“I am looking for network engineers, system engineers and so on, who have large system experience—with managing 50 plus servers. There are hundreds out there who are doing three to five servers. But those intangible skills you pick up by interacting with other people in other jobs, you know, doing Oracle, doing Unix, and bringing that together in a system management role, you can only get that with five years [or more] experience,” he says.

At the same time, employers are equally as interested in personal skills and abilities as they are technical ones. Largely, according to Younis and Zeineldin, the technical skills in place are only useful in that they demonstrate an ability to learn. Fitting in with an existing team is almost more critical.

“In our experience, a lot of people emphasise on the technical skills, which are important. But what we have done in our recruitment, [is to pay] 75% of our attention to the character of the person and 25% to the skills. The result being, probably as a result of that, is that we have a very high retention rate,” says Younis.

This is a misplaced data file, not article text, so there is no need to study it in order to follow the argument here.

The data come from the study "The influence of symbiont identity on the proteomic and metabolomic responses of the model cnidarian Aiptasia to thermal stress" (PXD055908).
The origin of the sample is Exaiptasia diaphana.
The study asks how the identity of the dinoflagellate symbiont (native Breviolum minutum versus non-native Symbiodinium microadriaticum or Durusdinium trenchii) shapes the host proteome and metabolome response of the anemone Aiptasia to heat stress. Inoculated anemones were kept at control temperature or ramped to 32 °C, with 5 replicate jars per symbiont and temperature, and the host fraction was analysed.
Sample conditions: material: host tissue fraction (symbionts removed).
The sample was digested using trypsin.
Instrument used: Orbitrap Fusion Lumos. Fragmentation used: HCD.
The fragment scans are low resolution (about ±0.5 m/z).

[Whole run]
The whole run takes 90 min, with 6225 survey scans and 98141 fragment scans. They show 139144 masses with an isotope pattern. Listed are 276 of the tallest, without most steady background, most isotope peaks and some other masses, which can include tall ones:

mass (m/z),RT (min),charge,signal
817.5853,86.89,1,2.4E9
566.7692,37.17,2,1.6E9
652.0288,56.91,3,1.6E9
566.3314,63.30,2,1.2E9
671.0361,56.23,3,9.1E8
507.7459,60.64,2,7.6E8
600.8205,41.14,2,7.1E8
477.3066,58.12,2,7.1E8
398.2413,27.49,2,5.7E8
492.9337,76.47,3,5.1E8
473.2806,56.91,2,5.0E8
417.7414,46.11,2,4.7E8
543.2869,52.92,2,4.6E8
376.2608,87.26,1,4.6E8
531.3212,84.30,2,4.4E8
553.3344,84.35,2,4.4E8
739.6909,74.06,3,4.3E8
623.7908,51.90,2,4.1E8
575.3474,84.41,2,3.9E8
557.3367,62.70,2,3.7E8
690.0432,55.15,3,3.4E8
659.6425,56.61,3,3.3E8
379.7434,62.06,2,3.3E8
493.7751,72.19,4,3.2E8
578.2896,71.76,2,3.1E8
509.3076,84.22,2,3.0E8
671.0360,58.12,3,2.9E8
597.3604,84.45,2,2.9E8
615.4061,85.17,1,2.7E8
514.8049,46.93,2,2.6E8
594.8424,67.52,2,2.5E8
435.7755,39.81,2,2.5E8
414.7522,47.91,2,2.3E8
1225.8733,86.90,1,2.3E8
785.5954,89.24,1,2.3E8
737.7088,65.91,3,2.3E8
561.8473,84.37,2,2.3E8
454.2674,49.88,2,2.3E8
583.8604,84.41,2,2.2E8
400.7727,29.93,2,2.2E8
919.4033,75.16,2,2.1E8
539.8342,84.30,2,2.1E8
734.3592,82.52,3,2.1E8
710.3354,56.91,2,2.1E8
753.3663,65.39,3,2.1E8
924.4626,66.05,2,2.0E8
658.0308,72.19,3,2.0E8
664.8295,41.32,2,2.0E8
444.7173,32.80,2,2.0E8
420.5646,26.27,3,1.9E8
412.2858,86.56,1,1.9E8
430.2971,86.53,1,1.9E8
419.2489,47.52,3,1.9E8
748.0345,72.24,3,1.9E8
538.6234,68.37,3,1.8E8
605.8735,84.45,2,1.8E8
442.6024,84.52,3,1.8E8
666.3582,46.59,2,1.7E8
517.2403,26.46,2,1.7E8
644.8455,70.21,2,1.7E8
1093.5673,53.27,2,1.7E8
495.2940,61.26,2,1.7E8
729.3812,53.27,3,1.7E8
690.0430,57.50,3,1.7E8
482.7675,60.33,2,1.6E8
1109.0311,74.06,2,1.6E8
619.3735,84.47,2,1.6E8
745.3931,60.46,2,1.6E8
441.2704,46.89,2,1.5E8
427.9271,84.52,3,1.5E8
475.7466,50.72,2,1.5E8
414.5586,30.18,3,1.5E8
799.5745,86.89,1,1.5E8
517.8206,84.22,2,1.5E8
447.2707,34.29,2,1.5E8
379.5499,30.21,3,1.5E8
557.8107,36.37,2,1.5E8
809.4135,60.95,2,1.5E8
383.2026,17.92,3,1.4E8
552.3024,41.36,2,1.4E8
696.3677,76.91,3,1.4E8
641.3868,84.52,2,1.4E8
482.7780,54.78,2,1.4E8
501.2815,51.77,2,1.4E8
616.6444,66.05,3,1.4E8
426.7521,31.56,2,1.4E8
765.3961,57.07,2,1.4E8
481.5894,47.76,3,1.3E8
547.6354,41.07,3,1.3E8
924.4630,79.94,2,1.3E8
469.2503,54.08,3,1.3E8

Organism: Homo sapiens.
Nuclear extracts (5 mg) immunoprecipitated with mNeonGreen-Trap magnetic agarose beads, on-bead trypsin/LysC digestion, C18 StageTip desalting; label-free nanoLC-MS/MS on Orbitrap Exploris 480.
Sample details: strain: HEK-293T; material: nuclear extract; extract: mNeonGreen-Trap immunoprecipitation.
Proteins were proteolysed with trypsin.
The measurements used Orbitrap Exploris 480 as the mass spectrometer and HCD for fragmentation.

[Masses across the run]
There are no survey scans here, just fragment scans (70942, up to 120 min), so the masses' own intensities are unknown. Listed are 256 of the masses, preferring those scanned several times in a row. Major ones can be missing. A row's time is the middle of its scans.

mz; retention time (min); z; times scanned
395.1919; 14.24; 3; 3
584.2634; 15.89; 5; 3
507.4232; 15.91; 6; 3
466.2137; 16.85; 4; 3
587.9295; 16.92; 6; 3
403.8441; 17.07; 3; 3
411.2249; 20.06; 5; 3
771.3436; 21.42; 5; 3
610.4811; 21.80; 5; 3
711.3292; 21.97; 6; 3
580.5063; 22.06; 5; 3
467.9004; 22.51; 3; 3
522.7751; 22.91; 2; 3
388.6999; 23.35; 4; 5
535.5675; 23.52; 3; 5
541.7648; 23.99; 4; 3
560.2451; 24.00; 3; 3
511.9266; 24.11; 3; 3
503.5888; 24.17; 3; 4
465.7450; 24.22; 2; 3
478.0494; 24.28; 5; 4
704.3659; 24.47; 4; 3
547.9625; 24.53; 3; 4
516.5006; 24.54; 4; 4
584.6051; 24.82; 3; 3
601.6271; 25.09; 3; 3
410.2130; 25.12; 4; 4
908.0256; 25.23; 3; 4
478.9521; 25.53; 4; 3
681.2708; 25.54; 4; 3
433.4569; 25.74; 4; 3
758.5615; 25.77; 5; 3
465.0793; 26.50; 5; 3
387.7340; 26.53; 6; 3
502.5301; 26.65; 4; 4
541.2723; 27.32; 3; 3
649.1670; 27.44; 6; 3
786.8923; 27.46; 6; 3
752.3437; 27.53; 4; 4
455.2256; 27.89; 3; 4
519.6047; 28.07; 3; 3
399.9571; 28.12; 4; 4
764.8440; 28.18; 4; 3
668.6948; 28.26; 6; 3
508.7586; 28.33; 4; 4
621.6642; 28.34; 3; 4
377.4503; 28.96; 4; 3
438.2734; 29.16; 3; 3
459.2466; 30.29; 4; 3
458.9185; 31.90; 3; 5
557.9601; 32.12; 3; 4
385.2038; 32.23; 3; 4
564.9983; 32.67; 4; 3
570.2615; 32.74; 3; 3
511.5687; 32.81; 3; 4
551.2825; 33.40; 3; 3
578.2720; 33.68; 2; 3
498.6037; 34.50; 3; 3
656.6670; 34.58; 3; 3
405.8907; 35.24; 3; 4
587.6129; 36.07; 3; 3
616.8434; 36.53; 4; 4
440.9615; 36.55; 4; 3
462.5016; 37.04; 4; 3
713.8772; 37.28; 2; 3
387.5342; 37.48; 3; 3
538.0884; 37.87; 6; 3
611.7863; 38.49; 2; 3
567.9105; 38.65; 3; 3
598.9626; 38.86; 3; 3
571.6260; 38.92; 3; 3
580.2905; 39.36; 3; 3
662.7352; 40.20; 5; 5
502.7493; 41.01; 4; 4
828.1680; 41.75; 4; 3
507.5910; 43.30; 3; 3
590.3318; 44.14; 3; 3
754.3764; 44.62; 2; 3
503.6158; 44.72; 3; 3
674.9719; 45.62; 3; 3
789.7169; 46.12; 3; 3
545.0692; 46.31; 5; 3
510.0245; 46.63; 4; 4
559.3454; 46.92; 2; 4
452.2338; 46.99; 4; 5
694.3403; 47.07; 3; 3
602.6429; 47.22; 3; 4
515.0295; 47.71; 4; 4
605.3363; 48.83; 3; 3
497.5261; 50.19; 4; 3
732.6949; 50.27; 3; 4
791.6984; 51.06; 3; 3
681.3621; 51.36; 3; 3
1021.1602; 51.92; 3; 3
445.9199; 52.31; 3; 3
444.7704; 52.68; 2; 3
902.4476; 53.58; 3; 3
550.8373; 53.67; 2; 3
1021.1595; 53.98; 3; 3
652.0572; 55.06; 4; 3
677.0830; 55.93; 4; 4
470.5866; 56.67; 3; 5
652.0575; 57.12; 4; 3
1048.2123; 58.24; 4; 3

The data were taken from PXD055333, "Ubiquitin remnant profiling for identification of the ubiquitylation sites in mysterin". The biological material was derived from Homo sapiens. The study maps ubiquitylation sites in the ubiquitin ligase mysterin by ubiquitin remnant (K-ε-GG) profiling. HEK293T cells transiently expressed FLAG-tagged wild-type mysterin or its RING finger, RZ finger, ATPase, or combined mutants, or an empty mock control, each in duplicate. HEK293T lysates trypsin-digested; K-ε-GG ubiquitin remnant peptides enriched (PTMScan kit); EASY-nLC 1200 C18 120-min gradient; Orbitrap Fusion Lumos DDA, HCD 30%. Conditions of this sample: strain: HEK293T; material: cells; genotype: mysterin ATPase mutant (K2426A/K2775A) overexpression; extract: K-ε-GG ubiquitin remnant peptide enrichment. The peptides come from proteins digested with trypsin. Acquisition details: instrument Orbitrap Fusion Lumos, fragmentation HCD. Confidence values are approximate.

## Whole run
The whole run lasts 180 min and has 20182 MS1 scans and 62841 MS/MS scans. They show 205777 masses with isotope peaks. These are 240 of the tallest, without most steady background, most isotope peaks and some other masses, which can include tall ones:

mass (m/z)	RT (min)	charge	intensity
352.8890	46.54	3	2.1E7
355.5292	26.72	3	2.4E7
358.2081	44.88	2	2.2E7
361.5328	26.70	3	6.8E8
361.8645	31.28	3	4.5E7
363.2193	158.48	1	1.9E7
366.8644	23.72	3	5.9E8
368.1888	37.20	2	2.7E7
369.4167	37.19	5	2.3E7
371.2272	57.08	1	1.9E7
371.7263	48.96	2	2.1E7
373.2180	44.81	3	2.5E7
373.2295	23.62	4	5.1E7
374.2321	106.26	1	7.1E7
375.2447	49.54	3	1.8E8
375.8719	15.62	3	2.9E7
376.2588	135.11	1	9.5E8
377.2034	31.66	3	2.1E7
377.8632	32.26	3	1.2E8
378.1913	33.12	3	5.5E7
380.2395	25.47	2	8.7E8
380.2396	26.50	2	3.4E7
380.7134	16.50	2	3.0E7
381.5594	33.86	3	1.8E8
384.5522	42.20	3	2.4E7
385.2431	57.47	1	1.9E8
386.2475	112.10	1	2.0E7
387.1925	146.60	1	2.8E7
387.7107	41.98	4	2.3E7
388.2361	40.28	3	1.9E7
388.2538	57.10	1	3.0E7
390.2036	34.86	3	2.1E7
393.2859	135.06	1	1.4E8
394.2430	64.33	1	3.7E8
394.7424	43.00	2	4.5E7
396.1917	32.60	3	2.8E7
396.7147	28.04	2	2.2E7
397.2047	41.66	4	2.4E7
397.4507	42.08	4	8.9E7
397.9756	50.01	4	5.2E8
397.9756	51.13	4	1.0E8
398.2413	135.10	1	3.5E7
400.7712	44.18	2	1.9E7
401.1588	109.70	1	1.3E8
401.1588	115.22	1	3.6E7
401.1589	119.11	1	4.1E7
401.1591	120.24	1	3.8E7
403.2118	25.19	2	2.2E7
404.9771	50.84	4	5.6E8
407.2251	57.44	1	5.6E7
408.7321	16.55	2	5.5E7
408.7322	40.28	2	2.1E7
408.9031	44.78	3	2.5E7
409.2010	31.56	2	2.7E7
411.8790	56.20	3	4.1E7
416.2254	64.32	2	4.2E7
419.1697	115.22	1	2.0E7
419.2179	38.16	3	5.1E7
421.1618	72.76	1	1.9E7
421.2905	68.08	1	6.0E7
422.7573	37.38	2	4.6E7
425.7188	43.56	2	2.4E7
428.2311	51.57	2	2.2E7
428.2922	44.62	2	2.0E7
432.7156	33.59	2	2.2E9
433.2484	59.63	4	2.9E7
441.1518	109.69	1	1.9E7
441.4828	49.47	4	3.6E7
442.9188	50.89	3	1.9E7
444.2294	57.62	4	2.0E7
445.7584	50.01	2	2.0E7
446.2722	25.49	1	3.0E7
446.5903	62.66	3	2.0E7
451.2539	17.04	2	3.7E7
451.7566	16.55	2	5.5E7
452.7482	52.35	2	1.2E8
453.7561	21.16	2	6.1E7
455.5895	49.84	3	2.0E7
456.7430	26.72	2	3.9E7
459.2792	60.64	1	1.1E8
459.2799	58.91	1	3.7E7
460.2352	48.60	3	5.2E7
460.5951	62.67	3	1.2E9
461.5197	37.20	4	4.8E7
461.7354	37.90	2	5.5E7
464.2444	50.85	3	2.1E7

||**||Job hopping|~||~||~|“I think a lot of recruitment agencies fall into the trap of writing the CV in a very traditional and classical way, which is the person’s past experience in technology areas and so forth, and I think what matters more is the character. So I think if the agencies spend more time defining the way they interview and classify the people so that we can say we want somebody with one, two, three, four, in terms of the other skill sets and who has some technology skills in [a certain] area too, then that would be a lot easier,” says Zeineldin.

According to Clarendon Parker’s Luby, that is a methodology increasingly in use at recruitment consultants today. “That is a tool that is quite rare in this area: proper psychological assessments of people. As professional interviewers, obviously we try to match a personality against a company’s philosophy and the requirement for this type of personality,” he says.